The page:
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Since Adderall affects dopamine production, you will experience depressive episodes when you don’t use the drug. Additionally, it will be difficult for you to experience pleasure without it.

An NCBI study revealed that using Adderall for a long time may also result in psychosis. You will have schizophrenia-like symptoms, including hallucinations, delusions, and mood disturbances. Additionally, you may experience panic attacks and anxiety.

The effects of Adderall are reportedly worse in individuals with underlying mental health conditions or a history of mental illness.

Adderall and heart problems

Adderall strains the heart and cardiovascular system. Even when you use it short-term, you may experience cardiac problems, including high blood pressure, palpitations, irregular heartbeat, and heart failure.

When you use it long-term, you are at risk of cardiac arrhythmias and a pounding heartbeat.

Adderall is just one type of ADHD medications that is also known to cause sudden death in teens. The risk with these is higher in those who have heart problems or heart defects.

Signs of addiction

If you repeatedly use Adderall without a prescription, medical monitoring, or care, you may get addicted. Signs of Adderall addiction include:

Withdrawal symptoms

When you abuse Adderall for some time but stop, you will experience withdrawal symptoms. The most prevalent withdrawal symptoms are:

Withdrawal symptoms for Adderall addiction may be dangerous and overwhelming. Therefore, it would be best to have the assistance of medical practitioners and recovery professionals when you decide to stop using the drug.

Get help today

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According to scientific studies, Adderall addiction and mental health disorders go hand in hand. Most Texans teens who abuse Adderall try to commit suicide. Therefore, treatment programs need to address mental health issues in treatment for Adderall addiction.

More Than Rehab offers an evidence-based, scientific treatment approach to ADHD medication addiction treatment. We also treat underlying mental health conditions like depression to give you the best chance at recovery.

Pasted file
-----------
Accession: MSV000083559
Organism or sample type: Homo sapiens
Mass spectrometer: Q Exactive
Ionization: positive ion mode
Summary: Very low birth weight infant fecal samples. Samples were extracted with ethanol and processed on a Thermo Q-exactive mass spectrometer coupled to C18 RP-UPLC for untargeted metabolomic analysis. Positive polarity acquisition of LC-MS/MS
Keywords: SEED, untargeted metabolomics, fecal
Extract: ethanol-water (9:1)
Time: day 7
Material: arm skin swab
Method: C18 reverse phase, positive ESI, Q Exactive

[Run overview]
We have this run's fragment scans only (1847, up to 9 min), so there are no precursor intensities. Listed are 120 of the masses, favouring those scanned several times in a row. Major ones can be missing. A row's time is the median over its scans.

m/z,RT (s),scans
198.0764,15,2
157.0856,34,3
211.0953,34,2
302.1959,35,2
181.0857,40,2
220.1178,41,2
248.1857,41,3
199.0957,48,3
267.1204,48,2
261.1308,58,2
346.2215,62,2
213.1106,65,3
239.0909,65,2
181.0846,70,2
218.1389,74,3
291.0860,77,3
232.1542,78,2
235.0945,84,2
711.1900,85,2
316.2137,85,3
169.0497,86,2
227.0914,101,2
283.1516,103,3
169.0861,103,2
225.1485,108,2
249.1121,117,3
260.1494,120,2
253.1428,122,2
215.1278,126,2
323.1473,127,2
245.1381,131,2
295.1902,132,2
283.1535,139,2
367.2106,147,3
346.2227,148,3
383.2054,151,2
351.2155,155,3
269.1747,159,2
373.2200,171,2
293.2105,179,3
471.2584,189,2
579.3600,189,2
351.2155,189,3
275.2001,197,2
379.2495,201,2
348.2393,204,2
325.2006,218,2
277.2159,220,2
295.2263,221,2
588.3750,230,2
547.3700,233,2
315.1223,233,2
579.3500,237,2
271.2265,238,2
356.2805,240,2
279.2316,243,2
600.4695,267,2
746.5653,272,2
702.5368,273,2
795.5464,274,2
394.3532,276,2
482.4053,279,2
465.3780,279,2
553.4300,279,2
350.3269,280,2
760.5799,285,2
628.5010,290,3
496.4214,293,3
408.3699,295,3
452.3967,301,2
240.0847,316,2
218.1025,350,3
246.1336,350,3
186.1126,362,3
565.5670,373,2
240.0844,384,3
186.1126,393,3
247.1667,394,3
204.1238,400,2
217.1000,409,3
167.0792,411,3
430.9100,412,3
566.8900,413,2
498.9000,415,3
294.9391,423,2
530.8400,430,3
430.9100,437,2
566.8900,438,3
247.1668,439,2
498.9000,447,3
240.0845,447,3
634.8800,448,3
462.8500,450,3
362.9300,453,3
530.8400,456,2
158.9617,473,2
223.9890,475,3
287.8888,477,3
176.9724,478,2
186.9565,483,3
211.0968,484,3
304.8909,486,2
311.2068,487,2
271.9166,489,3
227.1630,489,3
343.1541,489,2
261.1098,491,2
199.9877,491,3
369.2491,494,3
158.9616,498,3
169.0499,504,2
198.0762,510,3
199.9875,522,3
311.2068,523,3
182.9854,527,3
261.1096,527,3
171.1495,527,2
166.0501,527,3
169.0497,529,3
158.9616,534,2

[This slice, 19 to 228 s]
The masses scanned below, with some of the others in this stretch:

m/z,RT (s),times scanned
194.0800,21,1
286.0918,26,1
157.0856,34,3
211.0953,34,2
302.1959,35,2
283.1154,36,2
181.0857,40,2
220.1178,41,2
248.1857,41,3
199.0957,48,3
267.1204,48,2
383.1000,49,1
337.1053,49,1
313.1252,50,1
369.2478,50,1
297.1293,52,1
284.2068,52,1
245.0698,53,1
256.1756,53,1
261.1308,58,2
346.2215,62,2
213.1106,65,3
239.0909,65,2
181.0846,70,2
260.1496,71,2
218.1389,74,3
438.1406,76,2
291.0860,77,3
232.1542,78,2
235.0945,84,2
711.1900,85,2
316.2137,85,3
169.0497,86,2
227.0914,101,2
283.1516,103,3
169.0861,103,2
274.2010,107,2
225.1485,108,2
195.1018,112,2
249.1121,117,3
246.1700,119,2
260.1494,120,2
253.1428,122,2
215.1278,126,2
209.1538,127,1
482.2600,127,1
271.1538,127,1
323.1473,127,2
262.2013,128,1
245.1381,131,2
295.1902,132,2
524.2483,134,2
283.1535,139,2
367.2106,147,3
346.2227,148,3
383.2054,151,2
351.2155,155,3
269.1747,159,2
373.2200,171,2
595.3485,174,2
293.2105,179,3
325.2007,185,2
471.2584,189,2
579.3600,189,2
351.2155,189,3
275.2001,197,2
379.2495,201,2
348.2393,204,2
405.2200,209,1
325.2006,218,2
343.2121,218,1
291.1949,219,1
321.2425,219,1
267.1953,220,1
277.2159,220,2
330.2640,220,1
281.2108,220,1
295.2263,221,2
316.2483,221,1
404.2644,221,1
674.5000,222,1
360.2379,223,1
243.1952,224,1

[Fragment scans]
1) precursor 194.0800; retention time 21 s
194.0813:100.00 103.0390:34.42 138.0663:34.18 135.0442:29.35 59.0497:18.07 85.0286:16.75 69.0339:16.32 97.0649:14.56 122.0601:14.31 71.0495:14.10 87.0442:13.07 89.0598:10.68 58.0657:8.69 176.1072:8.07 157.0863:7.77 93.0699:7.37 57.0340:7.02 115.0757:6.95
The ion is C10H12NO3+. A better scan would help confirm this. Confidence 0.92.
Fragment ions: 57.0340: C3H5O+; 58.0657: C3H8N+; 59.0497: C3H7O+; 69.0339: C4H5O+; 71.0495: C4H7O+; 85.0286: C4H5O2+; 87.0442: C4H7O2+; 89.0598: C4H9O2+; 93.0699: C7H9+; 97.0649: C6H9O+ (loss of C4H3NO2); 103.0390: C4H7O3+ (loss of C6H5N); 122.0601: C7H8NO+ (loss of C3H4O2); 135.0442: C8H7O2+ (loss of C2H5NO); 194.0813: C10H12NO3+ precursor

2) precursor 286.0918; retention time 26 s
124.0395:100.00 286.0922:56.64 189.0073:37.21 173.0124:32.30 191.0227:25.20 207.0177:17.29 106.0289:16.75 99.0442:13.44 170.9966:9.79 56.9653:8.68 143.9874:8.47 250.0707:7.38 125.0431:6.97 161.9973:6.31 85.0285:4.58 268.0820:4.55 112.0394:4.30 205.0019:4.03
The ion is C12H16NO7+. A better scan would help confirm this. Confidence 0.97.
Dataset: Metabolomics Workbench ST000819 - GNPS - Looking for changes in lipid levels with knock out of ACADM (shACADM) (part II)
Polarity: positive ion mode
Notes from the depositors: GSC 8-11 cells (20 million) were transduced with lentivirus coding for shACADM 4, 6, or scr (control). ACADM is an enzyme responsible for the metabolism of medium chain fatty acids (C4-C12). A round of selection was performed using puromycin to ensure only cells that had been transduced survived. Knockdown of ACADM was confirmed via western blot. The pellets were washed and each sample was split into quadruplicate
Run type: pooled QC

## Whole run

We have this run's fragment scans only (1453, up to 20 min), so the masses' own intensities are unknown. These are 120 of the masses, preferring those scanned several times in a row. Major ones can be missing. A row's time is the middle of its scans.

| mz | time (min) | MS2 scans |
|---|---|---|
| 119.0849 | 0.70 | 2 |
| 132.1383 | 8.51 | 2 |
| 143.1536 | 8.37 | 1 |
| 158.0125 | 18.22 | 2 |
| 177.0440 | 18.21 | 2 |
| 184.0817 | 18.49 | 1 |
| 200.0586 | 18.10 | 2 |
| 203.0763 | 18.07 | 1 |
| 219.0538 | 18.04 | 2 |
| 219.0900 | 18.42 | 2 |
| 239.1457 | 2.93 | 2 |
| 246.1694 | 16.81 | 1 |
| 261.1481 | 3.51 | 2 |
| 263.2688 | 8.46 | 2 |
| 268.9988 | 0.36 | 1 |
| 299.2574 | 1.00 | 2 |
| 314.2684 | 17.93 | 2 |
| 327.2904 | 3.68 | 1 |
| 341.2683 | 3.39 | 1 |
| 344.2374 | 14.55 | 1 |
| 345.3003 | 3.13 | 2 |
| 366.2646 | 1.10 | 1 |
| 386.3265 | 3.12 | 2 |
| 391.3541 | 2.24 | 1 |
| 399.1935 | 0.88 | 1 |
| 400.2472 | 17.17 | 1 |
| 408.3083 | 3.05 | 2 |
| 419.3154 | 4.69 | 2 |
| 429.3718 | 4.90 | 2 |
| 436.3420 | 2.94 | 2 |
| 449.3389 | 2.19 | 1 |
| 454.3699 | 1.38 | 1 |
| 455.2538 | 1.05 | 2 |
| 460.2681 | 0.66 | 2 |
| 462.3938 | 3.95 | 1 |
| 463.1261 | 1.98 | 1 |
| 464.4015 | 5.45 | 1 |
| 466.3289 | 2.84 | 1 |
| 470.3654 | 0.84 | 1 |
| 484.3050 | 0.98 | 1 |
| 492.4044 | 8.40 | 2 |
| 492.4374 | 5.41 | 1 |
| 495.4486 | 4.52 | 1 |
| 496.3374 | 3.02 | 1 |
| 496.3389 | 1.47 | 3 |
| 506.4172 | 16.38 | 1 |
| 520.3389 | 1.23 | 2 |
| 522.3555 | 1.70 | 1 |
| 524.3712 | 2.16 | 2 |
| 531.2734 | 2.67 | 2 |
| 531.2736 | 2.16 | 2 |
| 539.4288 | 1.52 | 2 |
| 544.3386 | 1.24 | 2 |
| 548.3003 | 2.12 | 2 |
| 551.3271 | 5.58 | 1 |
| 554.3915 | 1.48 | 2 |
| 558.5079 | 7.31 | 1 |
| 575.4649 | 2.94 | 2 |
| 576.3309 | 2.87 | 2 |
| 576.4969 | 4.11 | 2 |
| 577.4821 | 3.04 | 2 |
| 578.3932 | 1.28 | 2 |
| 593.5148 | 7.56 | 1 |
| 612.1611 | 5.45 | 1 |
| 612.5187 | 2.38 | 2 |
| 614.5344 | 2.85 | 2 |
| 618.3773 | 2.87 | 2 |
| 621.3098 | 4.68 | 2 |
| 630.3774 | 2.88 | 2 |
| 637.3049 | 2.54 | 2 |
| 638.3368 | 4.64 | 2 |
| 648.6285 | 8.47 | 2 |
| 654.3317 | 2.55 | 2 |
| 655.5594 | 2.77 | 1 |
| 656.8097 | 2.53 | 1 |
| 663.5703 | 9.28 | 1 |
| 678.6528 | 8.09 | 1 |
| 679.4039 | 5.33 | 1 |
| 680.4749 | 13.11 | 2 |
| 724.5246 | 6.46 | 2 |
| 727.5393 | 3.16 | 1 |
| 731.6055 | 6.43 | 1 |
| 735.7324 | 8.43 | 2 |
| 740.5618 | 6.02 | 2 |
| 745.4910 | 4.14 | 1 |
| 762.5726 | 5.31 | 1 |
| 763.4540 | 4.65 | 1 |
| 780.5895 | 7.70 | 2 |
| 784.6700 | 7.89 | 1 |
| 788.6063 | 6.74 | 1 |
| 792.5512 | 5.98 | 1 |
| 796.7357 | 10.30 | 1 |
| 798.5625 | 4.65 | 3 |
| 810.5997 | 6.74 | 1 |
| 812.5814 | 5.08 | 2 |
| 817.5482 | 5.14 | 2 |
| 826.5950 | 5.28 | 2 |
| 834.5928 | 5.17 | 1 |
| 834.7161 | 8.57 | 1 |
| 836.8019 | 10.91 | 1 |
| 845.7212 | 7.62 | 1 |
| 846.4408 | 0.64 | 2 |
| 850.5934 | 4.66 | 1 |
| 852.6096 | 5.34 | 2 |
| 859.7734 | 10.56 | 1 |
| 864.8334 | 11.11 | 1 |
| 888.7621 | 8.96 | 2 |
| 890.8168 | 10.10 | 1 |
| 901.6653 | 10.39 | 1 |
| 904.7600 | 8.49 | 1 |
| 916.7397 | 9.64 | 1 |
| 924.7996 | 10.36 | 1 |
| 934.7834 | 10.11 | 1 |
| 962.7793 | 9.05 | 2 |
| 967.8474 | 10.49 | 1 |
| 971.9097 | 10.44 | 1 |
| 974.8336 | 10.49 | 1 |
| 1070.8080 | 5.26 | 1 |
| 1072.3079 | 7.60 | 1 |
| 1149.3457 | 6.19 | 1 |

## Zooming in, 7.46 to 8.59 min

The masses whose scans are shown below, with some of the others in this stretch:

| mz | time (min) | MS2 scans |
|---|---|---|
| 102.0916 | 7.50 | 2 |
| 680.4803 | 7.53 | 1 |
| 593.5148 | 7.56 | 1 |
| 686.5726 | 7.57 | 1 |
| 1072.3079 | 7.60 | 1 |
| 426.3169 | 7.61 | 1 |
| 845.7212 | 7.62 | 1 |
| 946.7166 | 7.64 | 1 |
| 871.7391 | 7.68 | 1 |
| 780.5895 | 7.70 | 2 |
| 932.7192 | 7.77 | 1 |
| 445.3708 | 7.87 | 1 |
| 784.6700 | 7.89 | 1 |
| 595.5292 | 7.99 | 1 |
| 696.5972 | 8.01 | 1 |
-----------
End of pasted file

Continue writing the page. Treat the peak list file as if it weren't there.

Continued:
We offer individual programs based on your needs. We have inpatient programs, outpatient programs, and partial in and outpatient programs. Our experts will guide and support you during the withdrawal process and teach you to focus and be productive without Adderall.

Contact us today to start your recovery journey and take control of your life. We are open 24/7. We are here to help.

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The Link Between Risky Sexual Behaviors & Drug Use

For ages, human beings have intentionally used different substances for sexual pleasure. For example, Egyptians used extracts from the blue lotus flower to facilitate and enhance sexual desire. 

Today is no different. People use alcohol and illicit drugs for sexual pleasure. The trend is prevalent among teenagers and young adults in the United States. While substance misuse happens at any age, young adult years are critical at-risk periods. 

Studies have identified strong associations between substance use disorders and risky sexual behaviors and experiences. A review published on JAMA Network suggests that illegal drug use, and alcohol, increases the chances of risky sexual behavior and STIs by interfering with rational decision-making and cognitive functioning. 

The review further indicates that sexual impulses may be linked to subsequent drug use by alienating the teen from a more conventional context. This promotes attachment to rogue peers, and fosters exposure to drugs or alcohol. It also suggests that sex & drugs may have a common aspect that underlies and precedes both manifestations like personality (rebelliousness) or family factor (like mother-child relationship) etc.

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People who meet the Diagnostic and Statistical Manual criteria for substance abuse disorders are more likely to engage in risky sexual behaviors, including unsafe sex and having multiple partners. According to the national institute on drug abuse, the following are some of the risky sexual behaviors associated with alcohol and drug abuse 

Using the Global Drug Survey data, a 2019 study found the below as the most common drugs used with sex.

Let's discuss the sexual functioning associated with each drug in detail.

Alcohol

Alcohol is a popular drug that most people use to relax before engaging in sexual activity. In addition, it is used as an aphrodisiac to increase sexual desire and enhance performance. When taken in smaller doses, it enhances sexual arousal in men and increases subjective stimulation and pleasure in women.